Have you been charged with owning or distributing child pornography? With the advent of the internet and social media, it's possible that you accidentally downloaded and distributed child pornography without full intent or knowledge of your actions. In animations and drawing (such as anime and manga), cartoon characters that seem like adults may actually depict minors. Many people don't realize that you can be charged with child pornography for downloading and distributing cartoons.
Being convicted of downloading and distributing child pornography can result in your name being added to the California sex offender registry. This can have serious ramifications on your career, your social life, and your family. State and federal prosecutors take very seriously charges of child pornography. Read more below to learn about what the law says, and what you can do to protect your reputation and your rights.
What does California law say?
Most likely, under California law, you could not be charged for ownership or marketing of cartoon child pornography. Prosecutors can convict you on the grounds that you were aware you participated in child pornography (meaning creation, ownership, or distribution), and if you were aware that the victim was a minor.
However, at least one California court has stipulated that, “a real child must have been used in production and actually engaged in or simulated the sexual conduct depicted” (People vs. Gerber, 196 Cal.App.4th 368 (Cal. Ct. App. 2011))
The precedent set by that court case suggests that in California courts you will not face criminal child pornography charges for creation, ownership, or distribution of animated or computer generated images. However, under federal law, you can be charged.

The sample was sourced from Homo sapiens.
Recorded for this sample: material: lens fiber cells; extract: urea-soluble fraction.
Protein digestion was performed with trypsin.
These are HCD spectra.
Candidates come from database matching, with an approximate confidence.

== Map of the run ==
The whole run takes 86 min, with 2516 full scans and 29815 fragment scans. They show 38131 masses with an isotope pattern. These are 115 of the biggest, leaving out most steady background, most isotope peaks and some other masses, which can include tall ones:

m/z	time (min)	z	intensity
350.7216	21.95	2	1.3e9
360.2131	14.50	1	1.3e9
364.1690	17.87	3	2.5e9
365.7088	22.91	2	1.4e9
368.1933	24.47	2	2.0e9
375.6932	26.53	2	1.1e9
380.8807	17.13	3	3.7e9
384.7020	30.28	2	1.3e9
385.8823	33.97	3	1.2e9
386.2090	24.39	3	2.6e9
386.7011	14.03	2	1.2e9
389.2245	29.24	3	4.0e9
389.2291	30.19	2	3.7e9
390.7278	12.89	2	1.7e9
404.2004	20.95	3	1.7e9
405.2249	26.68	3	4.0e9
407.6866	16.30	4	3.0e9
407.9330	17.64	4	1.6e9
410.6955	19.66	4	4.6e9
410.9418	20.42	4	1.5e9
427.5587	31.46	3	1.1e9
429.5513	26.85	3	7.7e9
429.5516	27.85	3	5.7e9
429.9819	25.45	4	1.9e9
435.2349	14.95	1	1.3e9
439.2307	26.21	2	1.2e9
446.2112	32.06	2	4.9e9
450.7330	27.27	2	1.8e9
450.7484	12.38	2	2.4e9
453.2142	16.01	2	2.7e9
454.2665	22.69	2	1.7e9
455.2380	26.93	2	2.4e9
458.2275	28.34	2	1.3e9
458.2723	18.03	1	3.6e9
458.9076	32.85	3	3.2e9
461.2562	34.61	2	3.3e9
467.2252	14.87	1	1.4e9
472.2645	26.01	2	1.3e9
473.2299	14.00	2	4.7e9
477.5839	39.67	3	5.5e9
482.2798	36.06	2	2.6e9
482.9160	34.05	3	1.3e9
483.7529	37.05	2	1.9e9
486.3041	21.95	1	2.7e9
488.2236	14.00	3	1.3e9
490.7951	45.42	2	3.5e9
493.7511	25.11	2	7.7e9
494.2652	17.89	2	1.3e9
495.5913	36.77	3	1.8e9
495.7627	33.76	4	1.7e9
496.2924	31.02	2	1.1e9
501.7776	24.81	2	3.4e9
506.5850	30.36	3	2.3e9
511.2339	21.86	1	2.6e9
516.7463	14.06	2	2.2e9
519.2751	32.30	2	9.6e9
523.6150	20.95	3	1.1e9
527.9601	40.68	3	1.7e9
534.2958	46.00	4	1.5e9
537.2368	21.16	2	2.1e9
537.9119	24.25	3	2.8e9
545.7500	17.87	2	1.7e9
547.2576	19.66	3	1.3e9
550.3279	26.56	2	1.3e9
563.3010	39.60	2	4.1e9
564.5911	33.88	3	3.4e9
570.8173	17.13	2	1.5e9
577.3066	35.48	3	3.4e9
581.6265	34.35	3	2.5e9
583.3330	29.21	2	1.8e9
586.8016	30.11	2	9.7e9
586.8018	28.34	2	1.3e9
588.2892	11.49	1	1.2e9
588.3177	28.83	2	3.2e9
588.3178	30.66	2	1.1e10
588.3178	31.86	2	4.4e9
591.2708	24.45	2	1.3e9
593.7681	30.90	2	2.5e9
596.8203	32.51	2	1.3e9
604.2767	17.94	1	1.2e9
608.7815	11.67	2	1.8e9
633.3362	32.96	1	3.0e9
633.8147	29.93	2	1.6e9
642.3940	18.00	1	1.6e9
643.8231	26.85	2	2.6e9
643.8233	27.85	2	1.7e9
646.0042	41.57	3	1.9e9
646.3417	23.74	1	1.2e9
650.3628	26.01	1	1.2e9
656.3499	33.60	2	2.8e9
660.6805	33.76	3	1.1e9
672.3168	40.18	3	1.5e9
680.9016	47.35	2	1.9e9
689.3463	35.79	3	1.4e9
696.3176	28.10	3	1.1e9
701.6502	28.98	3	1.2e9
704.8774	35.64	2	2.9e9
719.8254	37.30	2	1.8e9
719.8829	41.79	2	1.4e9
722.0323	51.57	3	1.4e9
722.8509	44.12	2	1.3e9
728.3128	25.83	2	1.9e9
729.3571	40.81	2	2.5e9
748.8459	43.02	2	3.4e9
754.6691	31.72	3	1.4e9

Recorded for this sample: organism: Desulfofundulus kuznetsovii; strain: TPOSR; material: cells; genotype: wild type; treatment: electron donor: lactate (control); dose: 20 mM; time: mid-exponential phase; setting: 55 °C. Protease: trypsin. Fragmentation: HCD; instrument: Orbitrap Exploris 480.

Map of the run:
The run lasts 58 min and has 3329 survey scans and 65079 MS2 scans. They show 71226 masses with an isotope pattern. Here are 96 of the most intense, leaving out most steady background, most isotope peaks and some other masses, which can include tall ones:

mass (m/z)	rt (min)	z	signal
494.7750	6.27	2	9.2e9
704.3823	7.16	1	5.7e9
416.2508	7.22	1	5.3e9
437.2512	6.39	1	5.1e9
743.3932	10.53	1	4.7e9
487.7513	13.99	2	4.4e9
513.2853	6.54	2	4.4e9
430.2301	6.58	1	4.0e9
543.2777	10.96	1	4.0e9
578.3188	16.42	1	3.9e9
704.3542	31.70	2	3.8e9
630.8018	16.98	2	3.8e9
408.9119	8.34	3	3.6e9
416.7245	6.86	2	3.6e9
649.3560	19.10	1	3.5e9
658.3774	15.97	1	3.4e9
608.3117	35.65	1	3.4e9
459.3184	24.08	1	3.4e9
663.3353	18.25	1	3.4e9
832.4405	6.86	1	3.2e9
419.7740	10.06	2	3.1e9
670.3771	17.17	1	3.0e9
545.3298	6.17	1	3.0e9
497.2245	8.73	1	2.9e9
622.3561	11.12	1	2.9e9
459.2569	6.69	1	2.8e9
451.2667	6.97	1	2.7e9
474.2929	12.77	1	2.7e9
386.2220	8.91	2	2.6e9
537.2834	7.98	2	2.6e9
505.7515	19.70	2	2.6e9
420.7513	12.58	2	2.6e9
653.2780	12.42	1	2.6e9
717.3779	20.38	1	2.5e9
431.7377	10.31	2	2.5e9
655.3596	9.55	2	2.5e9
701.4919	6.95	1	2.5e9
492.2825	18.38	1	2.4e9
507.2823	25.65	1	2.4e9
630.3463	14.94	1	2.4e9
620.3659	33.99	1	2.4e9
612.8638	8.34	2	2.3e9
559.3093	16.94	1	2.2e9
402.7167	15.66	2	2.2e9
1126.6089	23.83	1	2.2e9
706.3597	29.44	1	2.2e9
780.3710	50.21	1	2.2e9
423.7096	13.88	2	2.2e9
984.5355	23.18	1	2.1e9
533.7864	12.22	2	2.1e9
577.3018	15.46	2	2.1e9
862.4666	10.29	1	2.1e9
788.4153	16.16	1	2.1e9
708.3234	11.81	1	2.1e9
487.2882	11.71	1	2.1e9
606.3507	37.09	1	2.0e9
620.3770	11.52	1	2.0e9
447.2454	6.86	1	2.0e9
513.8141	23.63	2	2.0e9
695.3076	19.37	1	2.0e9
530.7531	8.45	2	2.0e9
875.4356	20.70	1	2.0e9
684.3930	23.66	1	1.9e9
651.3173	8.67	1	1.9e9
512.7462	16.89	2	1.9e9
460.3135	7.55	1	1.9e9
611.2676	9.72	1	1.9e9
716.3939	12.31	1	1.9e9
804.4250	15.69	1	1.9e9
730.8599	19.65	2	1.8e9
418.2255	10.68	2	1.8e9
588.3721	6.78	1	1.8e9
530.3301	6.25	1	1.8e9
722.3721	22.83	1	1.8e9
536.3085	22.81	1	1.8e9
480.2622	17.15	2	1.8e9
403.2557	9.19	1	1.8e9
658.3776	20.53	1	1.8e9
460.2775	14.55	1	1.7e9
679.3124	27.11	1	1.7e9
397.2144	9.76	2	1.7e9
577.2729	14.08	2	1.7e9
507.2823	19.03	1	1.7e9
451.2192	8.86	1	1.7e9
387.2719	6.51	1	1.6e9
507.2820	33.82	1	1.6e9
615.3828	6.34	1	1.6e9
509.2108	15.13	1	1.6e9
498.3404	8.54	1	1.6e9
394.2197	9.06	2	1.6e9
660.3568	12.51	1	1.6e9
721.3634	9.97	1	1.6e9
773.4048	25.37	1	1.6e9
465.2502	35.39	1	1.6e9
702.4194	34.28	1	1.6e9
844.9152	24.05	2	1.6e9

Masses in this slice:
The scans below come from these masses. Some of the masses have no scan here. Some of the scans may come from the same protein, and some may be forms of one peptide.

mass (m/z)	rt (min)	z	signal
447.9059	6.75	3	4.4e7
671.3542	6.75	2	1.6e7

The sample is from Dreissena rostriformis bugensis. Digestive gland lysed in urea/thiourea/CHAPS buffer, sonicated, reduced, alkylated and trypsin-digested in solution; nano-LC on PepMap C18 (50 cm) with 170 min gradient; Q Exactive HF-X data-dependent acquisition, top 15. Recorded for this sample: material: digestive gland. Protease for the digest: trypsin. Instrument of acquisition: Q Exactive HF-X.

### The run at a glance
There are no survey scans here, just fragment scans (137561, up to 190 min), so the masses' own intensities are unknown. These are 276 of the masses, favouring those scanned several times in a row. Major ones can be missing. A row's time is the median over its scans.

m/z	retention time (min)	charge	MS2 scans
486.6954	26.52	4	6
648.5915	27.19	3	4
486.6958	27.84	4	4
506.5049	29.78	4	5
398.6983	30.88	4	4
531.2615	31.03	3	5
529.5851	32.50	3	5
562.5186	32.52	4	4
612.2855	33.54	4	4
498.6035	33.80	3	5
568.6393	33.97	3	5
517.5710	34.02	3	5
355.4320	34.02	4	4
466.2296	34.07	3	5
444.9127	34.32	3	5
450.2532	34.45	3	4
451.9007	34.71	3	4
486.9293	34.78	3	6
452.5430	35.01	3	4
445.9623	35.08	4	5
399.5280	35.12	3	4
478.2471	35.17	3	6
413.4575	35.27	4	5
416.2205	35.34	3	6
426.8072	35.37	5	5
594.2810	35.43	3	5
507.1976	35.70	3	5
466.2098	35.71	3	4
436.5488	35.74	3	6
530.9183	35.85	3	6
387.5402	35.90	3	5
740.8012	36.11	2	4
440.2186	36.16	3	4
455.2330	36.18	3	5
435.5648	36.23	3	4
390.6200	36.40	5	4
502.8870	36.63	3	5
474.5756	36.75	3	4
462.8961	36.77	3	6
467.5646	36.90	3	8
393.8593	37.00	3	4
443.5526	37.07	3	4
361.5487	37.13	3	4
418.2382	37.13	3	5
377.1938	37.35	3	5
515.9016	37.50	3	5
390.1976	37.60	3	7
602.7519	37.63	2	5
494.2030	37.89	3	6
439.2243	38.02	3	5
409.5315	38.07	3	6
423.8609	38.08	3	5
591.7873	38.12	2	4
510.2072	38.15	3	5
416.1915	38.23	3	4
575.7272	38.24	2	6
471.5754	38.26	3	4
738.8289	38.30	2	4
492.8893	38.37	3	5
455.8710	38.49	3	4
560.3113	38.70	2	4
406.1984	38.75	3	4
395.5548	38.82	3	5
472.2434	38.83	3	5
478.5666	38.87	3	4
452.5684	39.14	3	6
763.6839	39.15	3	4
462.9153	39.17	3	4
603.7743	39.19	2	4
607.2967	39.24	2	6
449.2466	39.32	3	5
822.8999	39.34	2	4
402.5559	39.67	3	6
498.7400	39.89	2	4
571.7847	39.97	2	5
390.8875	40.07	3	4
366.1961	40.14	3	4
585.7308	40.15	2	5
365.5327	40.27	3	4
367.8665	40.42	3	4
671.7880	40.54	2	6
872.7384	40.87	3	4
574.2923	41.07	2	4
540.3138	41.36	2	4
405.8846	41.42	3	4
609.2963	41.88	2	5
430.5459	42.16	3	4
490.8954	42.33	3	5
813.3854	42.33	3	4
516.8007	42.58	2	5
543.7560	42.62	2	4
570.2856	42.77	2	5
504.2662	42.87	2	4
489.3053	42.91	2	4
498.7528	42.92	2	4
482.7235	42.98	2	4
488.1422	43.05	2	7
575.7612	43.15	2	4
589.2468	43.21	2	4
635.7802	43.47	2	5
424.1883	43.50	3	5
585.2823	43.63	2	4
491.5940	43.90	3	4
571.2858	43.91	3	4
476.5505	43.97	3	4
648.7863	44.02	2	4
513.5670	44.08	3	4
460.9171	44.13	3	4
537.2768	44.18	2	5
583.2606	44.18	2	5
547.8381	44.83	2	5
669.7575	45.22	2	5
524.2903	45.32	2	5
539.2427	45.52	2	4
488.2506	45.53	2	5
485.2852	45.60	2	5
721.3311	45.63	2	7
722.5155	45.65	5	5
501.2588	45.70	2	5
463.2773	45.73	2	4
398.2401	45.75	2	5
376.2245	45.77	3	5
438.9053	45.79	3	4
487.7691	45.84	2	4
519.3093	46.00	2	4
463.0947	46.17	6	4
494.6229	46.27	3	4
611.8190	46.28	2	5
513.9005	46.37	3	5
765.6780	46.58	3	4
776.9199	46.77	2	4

What does federal law say?
In 2003, Congress passed the PROTECT Act, which stands for the, “Prosecutorial Remedies and Other Tools to end the Exploitation of Children Today” Act. Under the Protect Act, it is illegal to create, possess, or distribute, "a visual depiction of any kind, including a drawing, cartoon, sculpture or painting", that "depicts a minor engaging in sexually explicit conduct and is ‘obscene' or ‘depicts an image that is, or appears to be, of a minor engaging in...sexual intercourse...and lacks serious literary, artistic, political, or scientific value.” (18 U.S. Code § 1466A). To clarify, under federal law, drawing and animation are considered child pornography, and you can be convicted for possession or marketing of such material.
I didn't know the animated characters were minors!
It is illegal to own or distribute a depiction in which, “an identifiable minor is engaging in a sexually explicit conduct” (18 U.S.C. Section 2256(8)(C)). The word “identifiable” implies that you must be aware that the character represented was a minor.
This means that the onus is on the prosecution to prove your awareness. It is thus possible for your lawyer to formulate a defense that you were unaware that the character represented a person under 18 years of age.
What about my first amendment rights?
In 1973, the Supreme Court ruled that the First Amendment right to free speech does not include “obscene” language and material (Miller v. California, 413 U.S. 15 (1973)). The PROTECT Act specifically and purposefully includes the word “obscene,” so that visual depictions of child pornography cannot be protected under the First Amendment.
Have you been charged with possession, creation, or marketing of child pornography? Call Seth Chazin immediately at 1-800-242-1514 or contact him online to protect your reputation and your freedom.